Concern for Too Liberal Attitudes and Social Immorality


The city I live in is very open socially and politically. We’re an extremely liberal culture. While it’s great to live in a place where everyone is free to be who they are and want to be, there is a negative counterpart where the appreciation of all lifestyles starts to ignore the individual and community well-being as everything is tolerated and accepted. The liberal outlook has and will always have the potential to lose values altogether in that the postmodern dictum “it’s all good” starts to see everything on the same platform with no hierarchy of morals. I have heard too many times the opinion that people should be allow to sell their bodies for sex if they want to. Actually, one of my co-workers mentioned this saying that she thinks people should have the right to sell their bodies if they want. I often hear people defend others extreme lifestyles by saying “well, it’s their choice. It makes them happy,” or even “as long as their happy, I guess it works”. There comes a point when it’s not OK, and not everything is good. When you level everything out you end up with a one dimensional worldview that ignores the dark realities of life that are important to understand so that people and communities can live even better, even healthier, even happier lives.

I am not opposed to liberalism, as I do consider myself among the socially and politically liberal, people start advocating for prostitution, for example, I become concerned for the moral standards that we may be losing. Selling one’s body is wrong, just as purchasing someone for sex is also wrong. I understand the difference between sex trafficking and prostitution, but they are not totally unlike each other. Those who believe that sex trafficking is totally different than an adult choosing to sell their bodies, they don’t see that the end result is still the same: that the emotional, physical, sexual, abuse involved in this industry does destroy a person’s happiness and well-being. No matter if you chose this profession or you were trafficked into it, your body is still being bought and sold as a commodity, which has major and profound impacts on a person’s life. Saying that it should be legal and not looked down upon if a person chooses to involve themselves in this trade is ignoring the multi-faceted issue and is a judgement with no substantial basis. It’s even hypocritical. Disagreeing that prostitution or other controversial things should be legalized isn’t the opposite of liberalism and I would hope that those who think it is would take a second look at the issue and not blanket such things with catchphrases like “it’s all good”. Liberalism should not have to accept and justify everything.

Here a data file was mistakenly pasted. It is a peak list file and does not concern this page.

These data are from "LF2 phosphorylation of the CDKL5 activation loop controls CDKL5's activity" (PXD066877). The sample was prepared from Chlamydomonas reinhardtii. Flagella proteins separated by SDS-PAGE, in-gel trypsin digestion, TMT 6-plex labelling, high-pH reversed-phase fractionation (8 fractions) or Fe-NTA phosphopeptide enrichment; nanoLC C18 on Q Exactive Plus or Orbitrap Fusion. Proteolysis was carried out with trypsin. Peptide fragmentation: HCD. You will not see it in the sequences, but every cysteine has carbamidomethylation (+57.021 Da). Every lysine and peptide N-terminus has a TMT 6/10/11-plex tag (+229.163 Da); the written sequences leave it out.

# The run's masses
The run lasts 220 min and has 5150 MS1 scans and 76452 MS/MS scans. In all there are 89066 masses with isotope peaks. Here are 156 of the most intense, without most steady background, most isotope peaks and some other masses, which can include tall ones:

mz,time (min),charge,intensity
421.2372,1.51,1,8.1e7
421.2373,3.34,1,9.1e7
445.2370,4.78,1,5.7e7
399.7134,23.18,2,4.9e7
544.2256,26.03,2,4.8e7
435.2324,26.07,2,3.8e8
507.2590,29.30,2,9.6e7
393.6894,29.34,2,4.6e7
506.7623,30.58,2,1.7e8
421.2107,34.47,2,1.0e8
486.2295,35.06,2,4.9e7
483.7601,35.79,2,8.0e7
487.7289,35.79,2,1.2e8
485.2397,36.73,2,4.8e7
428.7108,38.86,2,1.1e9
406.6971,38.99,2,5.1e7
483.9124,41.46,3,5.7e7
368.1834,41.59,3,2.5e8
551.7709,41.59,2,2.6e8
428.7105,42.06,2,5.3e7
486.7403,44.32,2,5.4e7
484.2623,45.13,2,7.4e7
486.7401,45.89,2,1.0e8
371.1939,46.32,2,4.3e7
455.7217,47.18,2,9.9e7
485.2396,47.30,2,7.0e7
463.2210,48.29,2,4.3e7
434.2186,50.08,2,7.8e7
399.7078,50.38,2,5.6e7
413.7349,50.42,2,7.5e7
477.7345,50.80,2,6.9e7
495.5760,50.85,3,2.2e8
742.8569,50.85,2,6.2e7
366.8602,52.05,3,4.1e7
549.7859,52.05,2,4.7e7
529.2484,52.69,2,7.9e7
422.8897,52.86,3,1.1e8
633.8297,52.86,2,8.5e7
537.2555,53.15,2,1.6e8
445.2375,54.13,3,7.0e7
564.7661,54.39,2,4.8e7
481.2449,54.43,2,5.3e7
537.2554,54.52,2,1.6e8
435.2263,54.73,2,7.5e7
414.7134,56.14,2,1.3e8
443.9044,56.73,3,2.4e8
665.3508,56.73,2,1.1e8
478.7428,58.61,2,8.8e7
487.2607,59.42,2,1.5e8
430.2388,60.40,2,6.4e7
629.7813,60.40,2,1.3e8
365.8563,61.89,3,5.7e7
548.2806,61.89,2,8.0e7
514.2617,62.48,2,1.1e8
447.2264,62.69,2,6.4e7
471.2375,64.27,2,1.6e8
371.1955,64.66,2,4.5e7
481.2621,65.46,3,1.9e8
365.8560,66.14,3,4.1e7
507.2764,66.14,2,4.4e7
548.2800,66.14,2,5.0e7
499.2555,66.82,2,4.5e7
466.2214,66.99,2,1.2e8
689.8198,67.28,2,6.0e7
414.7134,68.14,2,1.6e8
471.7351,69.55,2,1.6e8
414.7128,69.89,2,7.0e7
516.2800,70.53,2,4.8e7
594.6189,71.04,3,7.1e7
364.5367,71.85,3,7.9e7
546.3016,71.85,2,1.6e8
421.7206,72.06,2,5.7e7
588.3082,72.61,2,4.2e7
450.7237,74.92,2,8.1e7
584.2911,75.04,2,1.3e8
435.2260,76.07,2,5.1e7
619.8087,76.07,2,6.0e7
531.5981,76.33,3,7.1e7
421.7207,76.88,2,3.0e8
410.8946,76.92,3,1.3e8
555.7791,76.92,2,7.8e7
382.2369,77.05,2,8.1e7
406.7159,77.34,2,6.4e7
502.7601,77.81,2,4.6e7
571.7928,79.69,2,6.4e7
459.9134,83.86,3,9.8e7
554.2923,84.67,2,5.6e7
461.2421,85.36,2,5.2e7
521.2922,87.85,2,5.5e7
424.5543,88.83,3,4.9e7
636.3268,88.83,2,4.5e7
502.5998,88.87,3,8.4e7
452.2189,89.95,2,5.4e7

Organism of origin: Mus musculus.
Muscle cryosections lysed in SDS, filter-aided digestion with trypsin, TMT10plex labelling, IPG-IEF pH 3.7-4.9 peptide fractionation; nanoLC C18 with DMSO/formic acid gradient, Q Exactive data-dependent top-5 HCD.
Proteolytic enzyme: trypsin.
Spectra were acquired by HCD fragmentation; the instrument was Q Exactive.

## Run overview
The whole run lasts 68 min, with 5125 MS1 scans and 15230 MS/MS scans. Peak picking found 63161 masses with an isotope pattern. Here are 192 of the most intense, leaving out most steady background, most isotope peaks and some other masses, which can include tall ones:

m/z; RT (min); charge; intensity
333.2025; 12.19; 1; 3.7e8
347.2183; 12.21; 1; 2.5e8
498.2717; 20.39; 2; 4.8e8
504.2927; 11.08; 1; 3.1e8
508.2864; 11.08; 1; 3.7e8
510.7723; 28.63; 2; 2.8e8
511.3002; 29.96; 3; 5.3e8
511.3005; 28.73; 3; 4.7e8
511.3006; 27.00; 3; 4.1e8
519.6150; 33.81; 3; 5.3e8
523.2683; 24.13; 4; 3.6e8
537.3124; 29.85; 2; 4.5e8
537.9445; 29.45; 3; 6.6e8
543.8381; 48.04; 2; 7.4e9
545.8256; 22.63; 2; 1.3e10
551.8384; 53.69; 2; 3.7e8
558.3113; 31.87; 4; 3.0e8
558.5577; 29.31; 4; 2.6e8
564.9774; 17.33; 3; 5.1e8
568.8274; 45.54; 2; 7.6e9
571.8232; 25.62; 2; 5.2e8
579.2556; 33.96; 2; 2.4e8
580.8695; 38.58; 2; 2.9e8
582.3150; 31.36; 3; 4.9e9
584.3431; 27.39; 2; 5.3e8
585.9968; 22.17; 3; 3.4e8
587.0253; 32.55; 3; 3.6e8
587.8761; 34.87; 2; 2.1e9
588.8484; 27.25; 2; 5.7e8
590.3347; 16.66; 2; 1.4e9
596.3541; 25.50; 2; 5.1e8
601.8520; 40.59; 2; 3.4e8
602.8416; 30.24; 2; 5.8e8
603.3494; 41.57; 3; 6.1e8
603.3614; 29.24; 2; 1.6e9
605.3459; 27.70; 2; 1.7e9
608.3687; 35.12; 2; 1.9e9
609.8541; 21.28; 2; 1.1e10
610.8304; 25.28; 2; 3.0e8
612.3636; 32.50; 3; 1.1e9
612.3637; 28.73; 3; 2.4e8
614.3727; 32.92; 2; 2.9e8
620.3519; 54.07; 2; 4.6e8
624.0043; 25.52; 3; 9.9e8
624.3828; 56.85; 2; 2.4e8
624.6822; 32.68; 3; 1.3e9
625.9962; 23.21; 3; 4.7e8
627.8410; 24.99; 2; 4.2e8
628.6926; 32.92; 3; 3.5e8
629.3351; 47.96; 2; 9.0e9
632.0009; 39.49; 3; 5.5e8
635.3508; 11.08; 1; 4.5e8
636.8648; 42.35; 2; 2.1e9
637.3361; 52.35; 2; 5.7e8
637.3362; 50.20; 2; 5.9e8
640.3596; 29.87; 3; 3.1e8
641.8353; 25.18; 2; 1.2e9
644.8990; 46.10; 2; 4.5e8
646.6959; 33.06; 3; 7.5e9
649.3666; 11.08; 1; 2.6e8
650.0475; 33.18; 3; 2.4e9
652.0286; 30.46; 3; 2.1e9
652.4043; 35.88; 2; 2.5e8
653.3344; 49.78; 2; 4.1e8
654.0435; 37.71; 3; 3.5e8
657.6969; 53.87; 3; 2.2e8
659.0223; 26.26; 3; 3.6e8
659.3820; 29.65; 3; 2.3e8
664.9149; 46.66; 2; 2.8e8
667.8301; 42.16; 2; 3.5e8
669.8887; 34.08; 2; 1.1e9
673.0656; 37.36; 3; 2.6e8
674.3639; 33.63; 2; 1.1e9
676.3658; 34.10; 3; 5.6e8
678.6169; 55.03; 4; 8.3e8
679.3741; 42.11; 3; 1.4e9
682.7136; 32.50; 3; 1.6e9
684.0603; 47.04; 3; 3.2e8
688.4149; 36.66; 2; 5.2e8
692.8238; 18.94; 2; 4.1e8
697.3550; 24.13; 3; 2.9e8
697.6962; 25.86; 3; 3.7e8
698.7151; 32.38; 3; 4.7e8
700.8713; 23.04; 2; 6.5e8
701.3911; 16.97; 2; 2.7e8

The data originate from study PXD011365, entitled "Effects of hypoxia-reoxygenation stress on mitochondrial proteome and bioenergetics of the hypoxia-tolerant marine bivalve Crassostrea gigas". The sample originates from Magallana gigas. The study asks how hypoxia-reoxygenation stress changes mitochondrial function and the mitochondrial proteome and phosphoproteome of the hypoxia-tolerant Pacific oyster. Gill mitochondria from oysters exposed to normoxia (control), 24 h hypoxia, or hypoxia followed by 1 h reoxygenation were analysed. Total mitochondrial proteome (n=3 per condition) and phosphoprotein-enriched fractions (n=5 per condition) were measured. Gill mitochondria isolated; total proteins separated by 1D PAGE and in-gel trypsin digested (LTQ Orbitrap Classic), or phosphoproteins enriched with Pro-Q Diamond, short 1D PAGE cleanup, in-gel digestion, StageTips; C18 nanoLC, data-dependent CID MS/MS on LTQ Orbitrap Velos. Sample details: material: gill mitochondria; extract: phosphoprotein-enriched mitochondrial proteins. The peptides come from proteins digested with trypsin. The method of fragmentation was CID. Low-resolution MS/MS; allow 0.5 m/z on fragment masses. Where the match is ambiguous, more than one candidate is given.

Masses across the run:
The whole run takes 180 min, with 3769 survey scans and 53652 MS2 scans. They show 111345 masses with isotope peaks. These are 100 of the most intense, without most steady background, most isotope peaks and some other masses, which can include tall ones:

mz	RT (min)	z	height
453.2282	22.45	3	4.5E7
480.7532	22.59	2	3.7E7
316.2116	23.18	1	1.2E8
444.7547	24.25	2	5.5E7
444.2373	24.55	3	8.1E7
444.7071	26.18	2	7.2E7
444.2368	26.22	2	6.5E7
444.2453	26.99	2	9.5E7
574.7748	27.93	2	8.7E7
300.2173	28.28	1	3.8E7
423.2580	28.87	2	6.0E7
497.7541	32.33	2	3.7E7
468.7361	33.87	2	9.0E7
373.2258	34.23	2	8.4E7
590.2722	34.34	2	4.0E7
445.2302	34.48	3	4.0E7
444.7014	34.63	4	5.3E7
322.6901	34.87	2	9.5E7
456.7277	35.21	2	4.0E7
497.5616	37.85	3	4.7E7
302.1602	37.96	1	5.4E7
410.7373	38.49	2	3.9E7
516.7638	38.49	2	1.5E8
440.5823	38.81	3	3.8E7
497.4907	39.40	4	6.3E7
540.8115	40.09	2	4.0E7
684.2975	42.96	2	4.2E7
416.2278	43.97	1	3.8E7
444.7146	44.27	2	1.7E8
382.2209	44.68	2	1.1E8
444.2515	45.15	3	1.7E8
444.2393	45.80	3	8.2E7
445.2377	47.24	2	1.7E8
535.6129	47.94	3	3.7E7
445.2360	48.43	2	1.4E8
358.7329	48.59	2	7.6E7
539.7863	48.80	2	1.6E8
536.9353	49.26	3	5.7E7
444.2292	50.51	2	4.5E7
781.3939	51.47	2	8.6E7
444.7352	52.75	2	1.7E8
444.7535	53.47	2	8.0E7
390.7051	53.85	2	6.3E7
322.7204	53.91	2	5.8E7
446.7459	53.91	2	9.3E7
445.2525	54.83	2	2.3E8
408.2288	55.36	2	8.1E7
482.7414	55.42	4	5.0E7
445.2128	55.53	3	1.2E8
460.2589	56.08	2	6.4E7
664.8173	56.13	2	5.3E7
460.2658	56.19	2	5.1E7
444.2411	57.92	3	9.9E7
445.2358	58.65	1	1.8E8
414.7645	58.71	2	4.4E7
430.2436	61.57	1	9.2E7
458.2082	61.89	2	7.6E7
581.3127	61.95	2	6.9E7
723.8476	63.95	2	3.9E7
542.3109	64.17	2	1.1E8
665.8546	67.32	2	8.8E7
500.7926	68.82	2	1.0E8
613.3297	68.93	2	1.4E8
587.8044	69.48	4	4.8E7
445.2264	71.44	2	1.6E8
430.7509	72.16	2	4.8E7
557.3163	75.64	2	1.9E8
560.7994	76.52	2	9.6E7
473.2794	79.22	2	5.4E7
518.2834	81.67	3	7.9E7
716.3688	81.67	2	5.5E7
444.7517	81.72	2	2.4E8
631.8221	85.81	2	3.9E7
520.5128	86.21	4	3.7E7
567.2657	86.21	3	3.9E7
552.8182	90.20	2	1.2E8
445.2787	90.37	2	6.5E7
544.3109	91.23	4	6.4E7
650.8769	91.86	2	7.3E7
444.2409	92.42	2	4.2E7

Not accepting or justifying everything isn’t a sign of intolerance for other cultures or socially restricting. I am concerned for our culture that refuses to see good and bad as a moral issue but instead sees good as “all things go” and bad as someone who disagrees with them. To me, it’s like an over-eating gluttonous person versus the anorexic. We need to exercise our judgements a little more so we can be more balanced in our lifestyle and how we care for our communities. We don’t want to overdo it on either end. I think a little more thinking and contemplation of morals in our city could do us good because we have diluted our morals and reduced our standards so much that we no longer see the suffering who are right in front of us. Having opinions of indifference to what people do with their lives isn’t making a stronger, freer society. And truly, I don’t think they’re happier.